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Ancient Roman World Heritage Sites Posted by on Jul 14, 2011 in Uncategorized

All over the world there are special sites that can be traced back to the time period of ancient Rome. Some of these sites are UNESCO World Heritage Sites. In order for a site to be considered to be a World Heritage Site, it needs to have some cultural or physical significance. The fact that some of these ancient Roman sites are located outside of Rome attests to the fact that the ancient Roman culture expanded outside the confines of Rome.

The Pont du Gard is an aqueduct in modern day southern France. The ancient Romans built this aqueduct in the first century A.D. Among the many aqueducts built by the ancient Romans, this aqueduct is one of the better-preserved aqueducts. The stones used to build the Pont du Gard were cut so precisely that it eliminated the need for mortar. That means that all the stones are staying together by friction alone!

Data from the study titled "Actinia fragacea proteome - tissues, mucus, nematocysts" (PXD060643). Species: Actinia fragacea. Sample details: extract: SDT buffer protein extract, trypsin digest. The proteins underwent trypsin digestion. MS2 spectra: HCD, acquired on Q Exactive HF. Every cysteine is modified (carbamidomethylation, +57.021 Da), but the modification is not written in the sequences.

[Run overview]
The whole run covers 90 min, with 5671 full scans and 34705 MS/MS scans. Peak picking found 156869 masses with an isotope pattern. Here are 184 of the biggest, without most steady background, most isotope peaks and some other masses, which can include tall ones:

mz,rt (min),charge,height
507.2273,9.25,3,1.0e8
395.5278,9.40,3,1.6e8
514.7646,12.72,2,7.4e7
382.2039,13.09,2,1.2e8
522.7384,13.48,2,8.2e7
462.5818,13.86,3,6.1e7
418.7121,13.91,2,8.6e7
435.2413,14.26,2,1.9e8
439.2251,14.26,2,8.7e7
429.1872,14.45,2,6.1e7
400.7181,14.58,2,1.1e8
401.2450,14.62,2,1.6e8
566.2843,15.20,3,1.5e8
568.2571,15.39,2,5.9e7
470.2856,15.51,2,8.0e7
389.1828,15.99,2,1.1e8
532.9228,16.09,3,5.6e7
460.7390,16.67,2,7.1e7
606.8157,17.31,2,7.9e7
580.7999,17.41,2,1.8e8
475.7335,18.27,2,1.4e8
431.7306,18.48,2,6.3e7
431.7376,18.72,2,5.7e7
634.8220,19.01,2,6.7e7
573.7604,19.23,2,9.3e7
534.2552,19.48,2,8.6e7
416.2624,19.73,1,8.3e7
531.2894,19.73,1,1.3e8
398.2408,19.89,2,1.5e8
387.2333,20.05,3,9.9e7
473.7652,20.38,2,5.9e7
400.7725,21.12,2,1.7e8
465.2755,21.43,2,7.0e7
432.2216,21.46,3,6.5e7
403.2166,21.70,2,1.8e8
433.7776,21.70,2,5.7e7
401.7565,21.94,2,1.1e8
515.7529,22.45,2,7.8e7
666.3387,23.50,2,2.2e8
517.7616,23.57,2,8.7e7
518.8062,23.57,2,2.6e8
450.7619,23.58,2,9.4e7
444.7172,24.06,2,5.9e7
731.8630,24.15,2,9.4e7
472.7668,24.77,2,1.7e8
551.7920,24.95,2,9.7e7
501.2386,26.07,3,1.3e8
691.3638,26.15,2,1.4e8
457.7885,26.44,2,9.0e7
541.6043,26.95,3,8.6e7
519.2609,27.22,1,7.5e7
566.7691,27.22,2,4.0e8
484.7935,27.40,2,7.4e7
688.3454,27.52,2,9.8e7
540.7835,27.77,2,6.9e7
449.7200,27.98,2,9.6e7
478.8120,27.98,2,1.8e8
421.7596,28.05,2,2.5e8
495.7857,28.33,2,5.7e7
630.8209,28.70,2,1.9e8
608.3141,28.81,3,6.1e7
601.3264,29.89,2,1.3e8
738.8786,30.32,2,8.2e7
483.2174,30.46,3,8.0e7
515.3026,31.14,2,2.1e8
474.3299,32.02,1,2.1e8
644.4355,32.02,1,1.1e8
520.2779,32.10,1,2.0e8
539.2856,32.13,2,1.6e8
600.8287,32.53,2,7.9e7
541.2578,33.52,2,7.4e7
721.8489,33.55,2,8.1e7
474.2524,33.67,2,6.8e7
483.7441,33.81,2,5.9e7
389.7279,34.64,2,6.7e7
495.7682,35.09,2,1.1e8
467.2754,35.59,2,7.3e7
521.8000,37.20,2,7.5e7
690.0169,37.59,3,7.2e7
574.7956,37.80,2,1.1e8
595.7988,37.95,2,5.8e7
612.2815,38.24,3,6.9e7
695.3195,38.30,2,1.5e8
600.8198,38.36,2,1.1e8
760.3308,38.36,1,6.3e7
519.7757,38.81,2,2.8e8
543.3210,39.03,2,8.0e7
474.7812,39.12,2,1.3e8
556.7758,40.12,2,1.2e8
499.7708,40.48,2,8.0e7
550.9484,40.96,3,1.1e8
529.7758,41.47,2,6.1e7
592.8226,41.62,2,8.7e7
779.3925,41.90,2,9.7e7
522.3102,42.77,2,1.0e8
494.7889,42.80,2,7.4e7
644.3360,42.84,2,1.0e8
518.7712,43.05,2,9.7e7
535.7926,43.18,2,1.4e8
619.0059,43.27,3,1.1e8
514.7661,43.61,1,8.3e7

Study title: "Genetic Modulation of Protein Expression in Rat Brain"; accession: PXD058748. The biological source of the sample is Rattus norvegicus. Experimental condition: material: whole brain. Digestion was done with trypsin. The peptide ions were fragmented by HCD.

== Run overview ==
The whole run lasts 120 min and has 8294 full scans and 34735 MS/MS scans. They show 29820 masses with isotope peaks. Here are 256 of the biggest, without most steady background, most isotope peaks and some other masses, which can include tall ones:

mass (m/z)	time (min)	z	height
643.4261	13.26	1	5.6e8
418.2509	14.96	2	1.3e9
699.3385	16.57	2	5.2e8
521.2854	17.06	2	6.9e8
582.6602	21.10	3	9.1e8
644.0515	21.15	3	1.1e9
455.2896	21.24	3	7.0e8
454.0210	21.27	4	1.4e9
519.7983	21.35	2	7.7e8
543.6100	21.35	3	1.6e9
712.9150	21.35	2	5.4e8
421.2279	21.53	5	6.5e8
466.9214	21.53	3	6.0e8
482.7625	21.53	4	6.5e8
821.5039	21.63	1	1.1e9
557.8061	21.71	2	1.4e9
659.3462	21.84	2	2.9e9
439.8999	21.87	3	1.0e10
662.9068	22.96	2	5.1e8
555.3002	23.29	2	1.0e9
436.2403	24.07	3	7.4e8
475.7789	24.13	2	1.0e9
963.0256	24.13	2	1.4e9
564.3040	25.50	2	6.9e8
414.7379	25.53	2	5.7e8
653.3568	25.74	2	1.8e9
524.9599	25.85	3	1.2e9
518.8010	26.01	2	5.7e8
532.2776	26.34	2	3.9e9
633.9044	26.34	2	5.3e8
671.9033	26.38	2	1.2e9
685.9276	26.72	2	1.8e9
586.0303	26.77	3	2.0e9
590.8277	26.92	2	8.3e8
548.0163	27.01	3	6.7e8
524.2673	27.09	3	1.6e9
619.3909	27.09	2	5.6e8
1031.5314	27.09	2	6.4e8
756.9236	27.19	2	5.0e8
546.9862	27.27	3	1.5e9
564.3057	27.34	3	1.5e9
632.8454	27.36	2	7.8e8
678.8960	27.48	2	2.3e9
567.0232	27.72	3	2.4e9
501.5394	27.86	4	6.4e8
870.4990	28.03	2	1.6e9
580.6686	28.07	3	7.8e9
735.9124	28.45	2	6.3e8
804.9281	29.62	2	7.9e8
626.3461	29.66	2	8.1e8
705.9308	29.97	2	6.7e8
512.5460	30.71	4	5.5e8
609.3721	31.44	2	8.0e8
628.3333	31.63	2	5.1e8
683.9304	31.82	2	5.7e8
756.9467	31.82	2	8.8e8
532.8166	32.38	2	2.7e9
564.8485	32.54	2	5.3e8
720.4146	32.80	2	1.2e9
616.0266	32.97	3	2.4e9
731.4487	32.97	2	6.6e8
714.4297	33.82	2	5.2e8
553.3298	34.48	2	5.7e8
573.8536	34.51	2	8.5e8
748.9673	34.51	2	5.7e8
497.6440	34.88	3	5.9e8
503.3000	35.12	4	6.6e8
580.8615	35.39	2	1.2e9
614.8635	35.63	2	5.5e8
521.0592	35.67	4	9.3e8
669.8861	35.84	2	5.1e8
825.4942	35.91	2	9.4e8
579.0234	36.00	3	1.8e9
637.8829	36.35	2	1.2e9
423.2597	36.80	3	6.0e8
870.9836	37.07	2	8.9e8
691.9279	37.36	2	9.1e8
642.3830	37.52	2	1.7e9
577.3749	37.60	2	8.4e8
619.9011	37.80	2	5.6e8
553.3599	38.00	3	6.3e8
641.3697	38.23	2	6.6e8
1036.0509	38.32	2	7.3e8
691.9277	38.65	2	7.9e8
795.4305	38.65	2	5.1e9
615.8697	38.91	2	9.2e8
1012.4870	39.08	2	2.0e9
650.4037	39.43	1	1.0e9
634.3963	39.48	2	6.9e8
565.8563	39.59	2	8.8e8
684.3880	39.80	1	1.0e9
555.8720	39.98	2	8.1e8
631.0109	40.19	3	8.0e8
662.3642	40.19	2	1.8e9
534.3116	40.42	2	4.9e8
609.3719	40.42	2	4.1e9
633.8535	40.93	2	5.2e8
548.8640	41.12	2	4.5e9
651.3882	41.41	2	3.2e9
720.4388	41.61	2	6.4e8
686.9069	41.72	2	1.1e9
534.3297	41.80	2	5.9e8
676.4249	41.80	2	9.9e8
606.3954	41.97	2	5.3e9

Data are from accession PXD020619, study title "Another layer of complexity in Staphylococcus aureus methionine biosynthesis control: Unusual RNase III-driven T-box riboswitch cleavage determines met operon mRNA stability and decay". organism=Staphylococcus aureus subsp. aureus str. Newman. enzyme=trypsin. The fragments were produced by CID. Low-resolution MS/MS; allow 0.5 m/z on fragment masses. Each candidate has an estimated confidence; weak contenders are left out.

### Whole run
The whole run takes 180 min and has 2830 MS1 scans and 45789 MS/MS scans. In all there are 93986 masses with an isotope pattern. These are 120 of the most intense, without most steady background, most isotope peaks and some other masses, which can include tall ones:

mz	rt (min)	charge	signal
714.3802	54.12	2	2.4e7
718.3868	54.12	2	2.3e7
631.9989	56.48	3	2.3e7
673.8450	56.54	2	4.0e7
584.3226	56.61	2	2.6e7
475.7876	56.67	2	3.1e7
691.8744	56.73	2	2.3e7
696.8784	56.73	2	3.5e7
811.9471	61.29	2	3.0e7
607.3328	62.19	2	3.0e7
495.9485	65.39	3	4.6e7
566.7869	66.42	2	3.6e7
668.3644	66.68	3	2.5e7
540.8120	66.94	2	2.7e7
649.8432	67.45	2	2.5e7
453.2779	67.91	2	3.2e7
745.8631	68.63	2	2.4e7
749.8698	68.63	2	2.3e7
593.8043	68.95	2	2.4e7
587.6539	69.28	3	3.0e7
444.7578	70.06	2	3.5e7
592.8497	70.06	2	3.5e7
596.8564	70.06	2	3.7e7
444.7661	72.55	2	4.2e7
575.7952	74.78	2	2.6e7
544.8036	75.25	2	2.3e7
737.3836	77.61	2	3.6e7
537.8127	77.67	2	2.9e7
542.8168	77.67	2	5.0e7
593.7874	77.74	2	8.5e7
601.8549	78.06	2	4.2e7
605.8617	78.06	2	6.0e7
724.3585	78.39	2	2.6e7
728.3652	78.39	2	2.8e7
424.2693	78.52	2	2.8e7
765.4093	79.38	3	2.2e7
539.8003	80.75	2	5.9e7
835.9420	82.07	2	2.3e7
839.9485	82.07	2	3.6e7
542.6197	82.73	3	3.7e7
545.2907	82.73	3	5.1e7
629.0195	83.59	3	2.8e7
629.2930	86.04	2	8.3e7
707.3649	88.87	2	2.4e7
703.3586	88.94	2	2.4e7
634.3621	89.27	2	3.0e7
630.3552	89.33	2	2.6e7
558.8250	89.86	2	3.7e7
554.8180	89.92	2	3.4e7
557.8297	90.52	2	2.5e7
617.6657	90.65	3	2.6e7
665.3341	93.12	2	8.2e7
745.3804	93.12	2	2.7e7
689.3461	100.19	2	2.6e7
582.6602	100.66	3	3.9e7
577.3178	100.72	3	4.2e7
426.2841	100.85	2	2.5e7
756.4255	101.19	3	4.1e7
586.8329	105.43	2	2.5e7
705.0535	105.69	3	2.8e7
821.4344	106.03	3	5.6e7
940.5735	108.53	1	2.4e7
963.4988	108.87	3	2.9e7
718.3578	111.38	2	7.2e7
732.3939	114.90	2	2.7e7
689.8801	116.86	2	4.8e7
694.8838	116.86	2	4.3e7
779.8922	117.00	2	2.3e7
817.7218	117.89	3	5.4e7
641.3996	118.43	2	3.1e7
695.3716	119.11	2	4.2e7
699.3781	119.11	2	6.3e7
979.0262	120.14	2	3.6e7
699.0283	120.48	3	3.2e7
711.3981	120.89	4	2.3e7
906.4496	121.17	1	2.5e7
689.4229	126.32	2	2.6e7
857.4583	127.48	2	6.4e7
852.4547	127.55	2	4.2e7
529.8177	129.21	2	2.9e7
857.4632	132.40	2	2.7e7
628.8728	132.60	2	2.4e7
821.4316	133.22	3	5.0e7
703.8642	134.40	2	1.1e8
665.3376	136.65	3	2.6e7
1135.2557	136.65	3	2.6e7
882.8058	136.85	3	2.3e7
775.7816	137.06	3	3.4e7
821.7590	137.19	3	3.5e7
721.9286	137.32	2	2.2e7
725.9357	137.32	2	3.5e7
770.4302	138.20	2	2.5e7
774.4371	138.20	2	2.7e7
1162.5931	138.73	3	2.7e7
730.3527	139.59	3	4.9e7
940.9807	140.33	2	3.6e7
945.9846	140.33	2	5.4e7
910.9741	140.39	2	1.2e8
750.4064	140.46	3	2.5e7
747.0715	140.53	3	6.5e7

The Tower of Hercules is a World Heritage site in present day Spain. The Tower of Hercules is a lighthouse and is still currently used as a lighthouse. Some people say that it is the oldest functioning lighthouse in the world. It’s difficult to pinpoint just exactly when it was built, but it may have existed by the 2nd century. I think it says a lot about ancient Roman engineering when people today still use the Tower of Hercules!

 

The Villa Romana del Casale is located in Sicily, Italy. The size of the Villa indicates that it was probably owned by someone of the senatorial class or even someone from the royal family. The size of the Villa is impressive, but it’s what’s inside the Villa that makes this a dazzling site. There are numerous mosaics. One of these famous mosaics is titled ‘Bikini Girls’. It’s a mosaic of young girls engaged in various sports and physical activities.

 

The Temple of Bacchus is in Baalbek, Lebanon. It’s ironic because the Temple of Bacchus is better preserved and larger than other ancient structures such as the Parthenon in Greece, yet it is less famous than the Parthenon. The Temple of Bacchus was built under the Roman Emperor Antoninus Pius’s orders. It was modeled after the Greek Corinthian columns of many Greek temples, and much of the ornate details of the columns still remain!

 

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